Marine Link
Thursday, April 15, 2021


A digest of business happenings in the shipbuilding and ship repair markets in the Far East. The Japanese government has said that it is in agreement with OECD proposals for ending shipbuilding subsidies as well as outlawing price dumping. The Japanese Diet has, in fact, now ratified the OECD proposal set before it.

The Japanese shipbuilding industry received export orders for a total of nine ships (350,000 gt) in May, compared with 27 ships (880,000 gt) in April. Also in May, 18 ships (548,661 gt) were delivered, leaving a total export orderbook of 371 ships (13,997,415 gt).

The bulk carrier market is currently the most successful one for the Japanese, with recent orders including: • Four 72,000-dwt units ordered by Malaysian International Shipping Corp. (MISC) from Sasebo Heavy Industries ($28 million each); • Three ships (one 73,000-dwt and two 45,000-dwt) ordered by Hong Kong's Golden Ocean Management from Tsuneishi Shipyard; • Two 28,152-dwt ships from Colonial Investment, also from Tsuneishi; and • Two 74,000-dwt vessels ordered by Greece's John Samonas from NKK Corp.

On the tanker side, U.S.-based chemical tanker specialist Stolt Nielsen has entered into an agreement with Fukuoka Shipbuilding for a series of four 11,500-dwt chemical tankers. The ships are to be used by Stolt NYK Asia Pacific Service.

DHI lands Aframax Deal In the South Korean shipbuilding industry, Finnish shipowner Lundqvist has ordered an aframax tanker (with an option) from Daewoo e a v y I n d u s t r i e s (DHI). DHI is also building four similarly sized tankers for Greek s h i p o w n e r K r i s t e n Navigation, which is part of the Anangel Group. Another South Korean yard to benefit from the international market is Hanjin Heavy Industries Corp. (HHIC), with German shipowner Hansa Treuhand placing a $120-million order for four 1,600-TEU containerships, in addition to the two that were ordered during April.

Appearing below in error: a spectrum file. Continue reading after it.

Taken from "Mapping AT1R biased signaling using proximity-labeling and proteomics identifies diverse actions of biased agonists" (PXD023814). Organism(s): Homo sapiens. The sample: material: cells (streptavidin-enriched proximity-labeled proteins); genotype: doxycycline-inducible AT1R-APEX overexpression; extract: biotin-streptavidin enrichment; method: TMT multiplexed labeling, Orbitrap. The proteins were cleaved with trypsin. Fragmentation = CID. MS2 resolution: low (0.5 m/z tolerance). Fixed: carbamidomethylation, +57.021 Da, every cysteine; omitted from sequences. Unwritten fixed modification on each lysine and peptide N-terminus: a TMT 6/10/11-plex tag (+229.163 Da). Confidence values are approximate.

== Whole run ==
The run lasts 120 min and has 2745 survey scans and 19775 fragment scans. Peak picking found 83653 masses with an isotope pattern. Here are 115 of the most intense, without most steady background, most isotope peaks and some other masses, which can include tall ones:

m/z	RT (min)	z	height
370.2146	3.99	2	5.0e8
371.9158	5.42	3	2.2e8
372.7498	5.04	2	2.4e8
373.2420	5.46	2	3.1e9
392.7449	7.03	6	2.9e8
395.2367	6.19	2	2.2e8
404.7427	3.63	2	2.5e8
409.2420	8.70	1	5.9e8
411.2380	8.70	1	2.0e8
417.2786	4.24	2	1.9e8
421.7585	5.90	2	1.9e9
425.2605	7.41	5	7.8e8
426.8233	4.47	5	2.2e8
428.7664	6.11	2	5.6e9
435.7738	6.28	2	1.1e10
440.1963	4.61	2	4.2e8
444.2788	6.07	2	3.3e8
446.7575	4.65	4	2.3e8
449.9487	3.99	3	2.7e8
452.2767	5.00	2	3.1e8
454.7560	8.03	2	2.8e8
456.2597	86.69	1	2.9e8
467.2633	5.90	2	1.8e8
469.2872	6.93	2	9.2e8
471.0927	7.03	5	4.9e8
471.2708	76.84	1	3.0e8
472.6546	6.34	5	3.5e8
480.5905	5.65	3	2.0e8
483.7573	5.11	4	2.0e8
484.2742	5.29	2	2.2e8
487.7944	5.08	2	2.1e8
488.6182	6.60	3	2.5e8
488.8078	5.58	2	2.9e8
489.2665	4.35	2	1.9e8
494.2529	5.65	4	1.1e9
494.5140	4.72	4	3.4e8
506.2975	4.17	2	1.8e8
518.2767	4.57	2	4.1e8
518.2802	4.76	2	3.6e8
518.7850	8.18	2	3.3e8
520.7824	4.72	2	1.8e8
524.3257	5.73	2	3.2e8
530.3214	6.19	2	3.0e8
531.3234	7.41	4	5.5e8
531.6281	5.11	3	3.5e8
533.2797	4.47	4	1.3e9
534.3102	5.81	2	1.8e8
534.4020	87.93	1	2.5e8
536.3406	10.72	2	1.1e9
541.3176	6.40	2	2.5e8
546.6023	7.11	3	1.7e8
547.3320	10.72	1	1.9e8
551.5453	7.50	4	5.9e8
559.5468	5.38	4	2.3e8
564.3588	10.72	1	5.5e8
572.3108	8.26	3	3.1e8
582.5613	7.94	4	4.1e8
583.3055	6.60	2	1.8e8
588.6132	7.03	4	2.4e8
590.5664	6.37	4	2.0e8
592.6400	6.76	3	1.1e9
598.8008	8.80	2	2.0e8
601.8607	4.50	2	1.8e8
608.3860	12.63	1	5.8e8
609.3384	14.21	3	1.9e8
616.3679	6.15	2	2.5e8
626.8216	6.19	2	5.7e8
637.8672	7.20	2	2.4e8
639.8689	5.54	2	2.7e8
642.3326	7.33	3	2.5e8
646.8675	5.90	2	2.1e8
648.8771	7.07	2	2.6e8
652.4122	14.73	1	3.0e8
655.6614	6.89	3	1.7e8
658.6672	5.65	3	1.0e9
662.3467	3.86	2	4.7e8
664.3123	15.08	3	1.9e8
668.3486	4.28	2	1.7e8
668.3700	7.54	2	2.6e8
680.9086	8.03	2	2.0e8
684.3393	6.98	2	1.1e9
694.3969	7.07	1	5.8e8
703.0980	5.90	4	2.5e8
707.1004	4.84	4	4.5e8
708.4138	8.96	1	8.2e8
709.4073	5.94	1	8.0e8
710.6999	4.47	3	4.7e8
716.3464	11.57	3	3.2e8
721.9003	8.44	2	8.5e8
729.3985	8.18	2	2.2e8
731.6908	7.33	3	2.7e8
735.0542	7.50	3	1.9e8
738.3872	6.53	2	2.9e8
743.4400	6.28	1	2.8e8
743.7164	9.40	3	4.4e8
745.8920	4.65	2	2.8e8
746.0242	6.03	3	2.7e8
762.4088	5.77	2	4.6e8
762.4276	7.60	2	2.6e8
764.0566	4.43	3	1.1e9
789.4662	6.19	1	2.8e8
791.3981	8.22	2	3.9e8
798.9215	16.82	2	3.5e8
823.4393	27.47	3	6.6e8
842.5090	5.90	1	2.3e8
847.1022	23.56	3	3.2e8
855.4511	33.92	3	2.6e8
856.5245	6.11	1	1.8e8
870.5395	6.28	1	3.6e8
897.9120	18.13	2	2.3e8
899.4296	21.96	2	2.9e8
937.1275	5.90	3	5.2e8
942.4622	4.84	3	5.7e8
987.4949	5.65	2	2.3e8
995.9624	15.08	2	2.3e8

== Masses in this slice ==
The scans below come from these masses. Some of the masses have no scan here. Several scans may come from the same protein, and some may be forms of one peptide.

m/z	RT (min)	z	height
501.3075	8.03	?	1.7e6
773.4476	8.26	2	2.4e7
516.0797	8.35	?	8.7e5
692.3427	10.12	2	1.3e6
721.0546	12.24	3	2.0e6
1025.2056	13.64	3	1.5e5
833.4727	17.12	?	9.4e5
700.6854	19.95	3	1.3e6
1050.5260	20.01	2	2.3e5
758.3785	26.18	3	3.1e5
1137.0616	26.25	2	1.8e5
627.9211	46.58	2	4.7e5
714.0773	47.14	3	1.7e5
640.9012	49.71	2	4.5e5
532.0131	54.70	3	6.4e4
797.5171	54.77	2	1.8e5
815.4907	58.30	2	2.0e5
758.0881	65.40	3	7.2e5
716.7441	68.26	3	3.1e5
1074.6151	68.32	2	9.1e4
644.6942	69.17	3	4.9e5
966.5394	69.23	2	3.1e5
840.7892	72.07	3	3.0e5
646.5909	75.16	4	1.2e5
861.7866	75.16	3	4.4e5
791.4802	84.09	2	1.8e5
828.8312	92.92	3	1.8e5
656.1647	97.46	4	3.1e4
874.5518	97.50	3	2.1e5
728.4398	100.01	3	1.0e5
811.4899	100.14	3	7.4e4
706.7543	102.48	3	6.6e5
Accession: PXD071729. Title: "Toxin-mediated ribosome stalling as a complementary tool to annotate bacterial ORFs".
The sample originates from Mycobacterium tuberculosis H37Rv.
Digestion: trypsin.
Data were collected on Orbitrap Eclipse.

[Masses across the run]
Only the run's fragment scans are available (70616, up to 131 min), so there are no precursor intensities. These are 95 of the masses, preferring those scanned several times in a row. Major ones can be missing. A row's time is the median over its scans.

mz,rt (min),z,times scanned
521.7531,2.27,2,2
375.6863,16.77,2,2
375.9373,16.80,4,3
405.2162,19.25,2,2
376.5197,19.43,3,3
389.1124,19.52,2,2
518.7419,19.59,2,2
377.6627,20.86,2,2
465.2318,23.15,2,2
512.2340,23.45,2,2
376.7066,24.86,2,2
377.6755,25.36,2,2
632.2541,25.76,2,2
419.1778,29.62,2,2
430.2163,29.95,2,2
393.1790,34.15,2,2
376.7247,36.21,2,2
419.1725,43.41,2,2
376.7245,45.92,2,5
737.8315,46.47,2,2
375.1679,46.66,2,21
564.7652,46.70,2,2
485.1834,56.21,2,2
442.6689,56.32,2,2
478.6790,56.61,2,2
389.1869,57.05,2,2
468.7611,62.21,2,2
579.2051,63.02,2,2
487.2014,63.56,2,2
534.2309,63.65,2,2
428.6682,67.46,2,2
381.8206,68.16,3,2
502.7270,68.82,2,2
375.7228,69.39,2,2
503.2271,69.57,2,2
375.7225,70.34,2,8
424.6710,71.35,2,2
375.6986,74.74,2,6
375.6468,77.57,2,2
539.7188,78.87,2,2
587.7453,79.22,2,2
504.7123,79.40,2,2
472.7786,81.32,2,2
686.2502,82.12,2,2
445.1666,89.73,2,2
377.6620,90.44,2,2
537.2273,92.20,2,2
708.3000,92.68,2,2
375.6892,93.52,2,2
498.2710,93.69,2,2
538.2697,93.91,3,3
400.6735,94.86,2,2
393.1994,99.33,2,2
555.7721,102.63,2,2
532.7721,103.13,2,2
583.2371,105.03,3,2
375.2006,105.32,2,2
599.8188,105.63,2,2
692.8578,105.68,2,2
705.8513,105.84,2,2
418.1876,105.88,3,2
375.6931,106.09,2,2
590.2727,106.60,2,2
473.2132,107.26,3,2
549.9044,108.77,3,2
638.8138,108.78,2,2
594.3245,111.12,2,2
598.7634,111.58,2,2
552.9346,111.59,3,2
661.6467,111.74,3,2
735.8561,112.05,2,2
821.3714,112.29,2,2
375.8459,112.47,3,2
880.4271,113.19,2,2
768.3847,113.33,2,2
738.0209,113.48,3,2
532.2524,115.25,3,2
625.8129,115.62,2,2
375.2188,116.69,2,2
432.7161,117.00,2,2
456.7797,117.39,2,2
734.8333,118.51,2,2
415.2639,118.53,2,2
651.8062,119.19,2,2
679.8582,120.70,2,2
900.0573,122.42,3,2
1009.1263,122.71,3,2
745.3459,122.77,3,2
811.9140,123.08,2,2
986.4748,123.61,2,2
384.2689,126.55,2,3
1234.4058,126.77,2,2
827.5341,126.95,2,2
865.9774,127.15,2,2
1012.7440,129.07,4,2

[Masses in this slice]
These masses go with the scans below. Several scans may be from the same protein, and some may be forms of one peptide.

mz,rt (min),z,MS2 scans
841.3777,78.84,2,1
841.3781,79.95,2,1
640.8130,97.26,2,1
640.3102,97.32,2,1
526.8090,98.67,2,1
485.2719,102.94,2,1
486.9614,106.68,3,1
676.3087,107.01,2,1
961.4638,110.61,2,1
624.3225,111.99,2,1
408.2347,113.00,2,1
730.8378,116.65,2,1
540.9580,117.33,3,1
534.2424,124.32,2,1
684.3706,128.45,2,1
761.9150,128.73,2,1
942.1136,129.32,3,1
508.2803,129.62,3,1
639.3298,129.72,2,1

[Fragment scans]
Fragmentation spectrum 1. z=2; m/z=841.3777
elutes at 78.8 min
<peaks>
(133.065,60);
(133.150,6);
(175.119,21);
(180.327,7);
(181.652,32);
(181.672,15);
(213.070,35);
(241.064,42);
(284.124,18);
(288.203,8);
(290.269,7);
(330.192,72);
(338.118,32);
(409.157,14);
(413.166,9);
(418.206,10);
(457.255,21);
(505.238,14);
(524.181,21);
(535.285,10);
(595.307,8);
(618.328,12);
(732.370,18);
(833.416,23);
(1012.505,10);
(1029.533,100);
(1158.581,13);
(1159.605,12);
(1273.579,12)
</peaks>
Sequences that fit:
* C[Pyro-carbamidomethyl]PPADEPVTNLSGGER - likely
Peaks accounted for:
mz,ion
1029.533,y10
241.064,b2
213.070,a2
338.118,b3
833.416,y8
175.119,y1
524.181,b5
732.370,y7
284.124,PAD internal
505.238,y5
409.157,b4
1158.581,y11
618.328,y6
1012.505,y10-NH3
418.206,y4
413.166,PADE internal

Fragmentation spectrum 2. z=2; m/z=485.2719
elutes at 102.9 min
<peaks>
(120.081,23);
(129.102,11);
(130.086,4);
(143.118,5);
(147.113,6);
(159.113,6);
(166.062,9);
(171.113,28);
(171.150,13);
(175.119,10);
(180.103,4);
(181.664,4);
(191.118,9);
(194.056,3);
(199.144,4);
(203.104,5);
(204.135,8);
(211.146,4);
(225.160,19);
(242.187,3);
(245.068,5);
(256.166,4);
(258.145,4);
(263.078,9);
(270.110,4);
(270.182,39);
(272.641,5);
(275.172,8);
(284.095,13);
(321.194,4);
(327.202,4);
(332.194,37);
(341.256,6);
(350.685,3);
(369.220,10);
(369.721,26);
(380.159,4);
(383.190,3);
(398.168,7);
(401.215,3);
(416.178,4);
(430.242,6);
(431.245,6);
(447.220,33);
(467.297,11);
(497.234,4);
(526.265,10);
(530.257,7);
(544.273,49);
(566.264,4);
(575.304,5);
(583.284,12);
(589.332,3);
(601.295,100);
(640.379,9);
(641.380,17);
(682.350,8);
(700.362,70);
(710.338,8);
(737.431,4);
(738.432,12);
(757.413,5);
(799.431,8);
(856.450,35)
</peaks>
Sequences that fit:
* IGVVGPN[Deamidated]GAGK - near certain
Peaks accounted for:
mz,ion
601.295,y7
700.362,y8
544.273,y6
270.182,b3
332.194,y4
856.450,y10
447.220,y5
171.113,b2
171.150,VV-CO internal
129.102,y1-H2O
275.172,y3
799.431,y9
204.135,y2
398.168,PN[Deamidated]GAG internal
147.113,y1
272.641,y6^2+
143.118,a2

China Shipbuilding Corp. Woos German Owner In the meantime, Taiwan's China Shipbuilding Corp. has made its mark on the international market with an order from Germany's Rederei Bertram Rickmers for a series of six 2,226 TEU containerships. This is a new move for the German shipowning company which, over recent years, has favored Polish yards.

SKD Invests In Repair Facilities Japan's Shin Kurushima Dockyard (SKD) has invested $12.8 million in expanding its repair capabilities at its Tokushima shipyard in Komatsujima by ordering a new floating dock from Hitachi Zosen. The company will now integrate all ship repair work at Tokushima and focus newbuilding at Ohira shipyard in Hiroshima. The new, 6,000-grt capacity floating dock will be the third at Tokushima. Two others have respective capacities of 2,000 and 3,200 grt. The latest dock will be completed at Hitachi Zosen's Innoshima shipyard in July, and towed to Tokushima for installation and full operation this month. The 2,000-grt capacity drydock is due to be scrapped once the new facility is operational. Shin Kurushima Dockyard has seen a steady decline in its earnings from the ship repair business.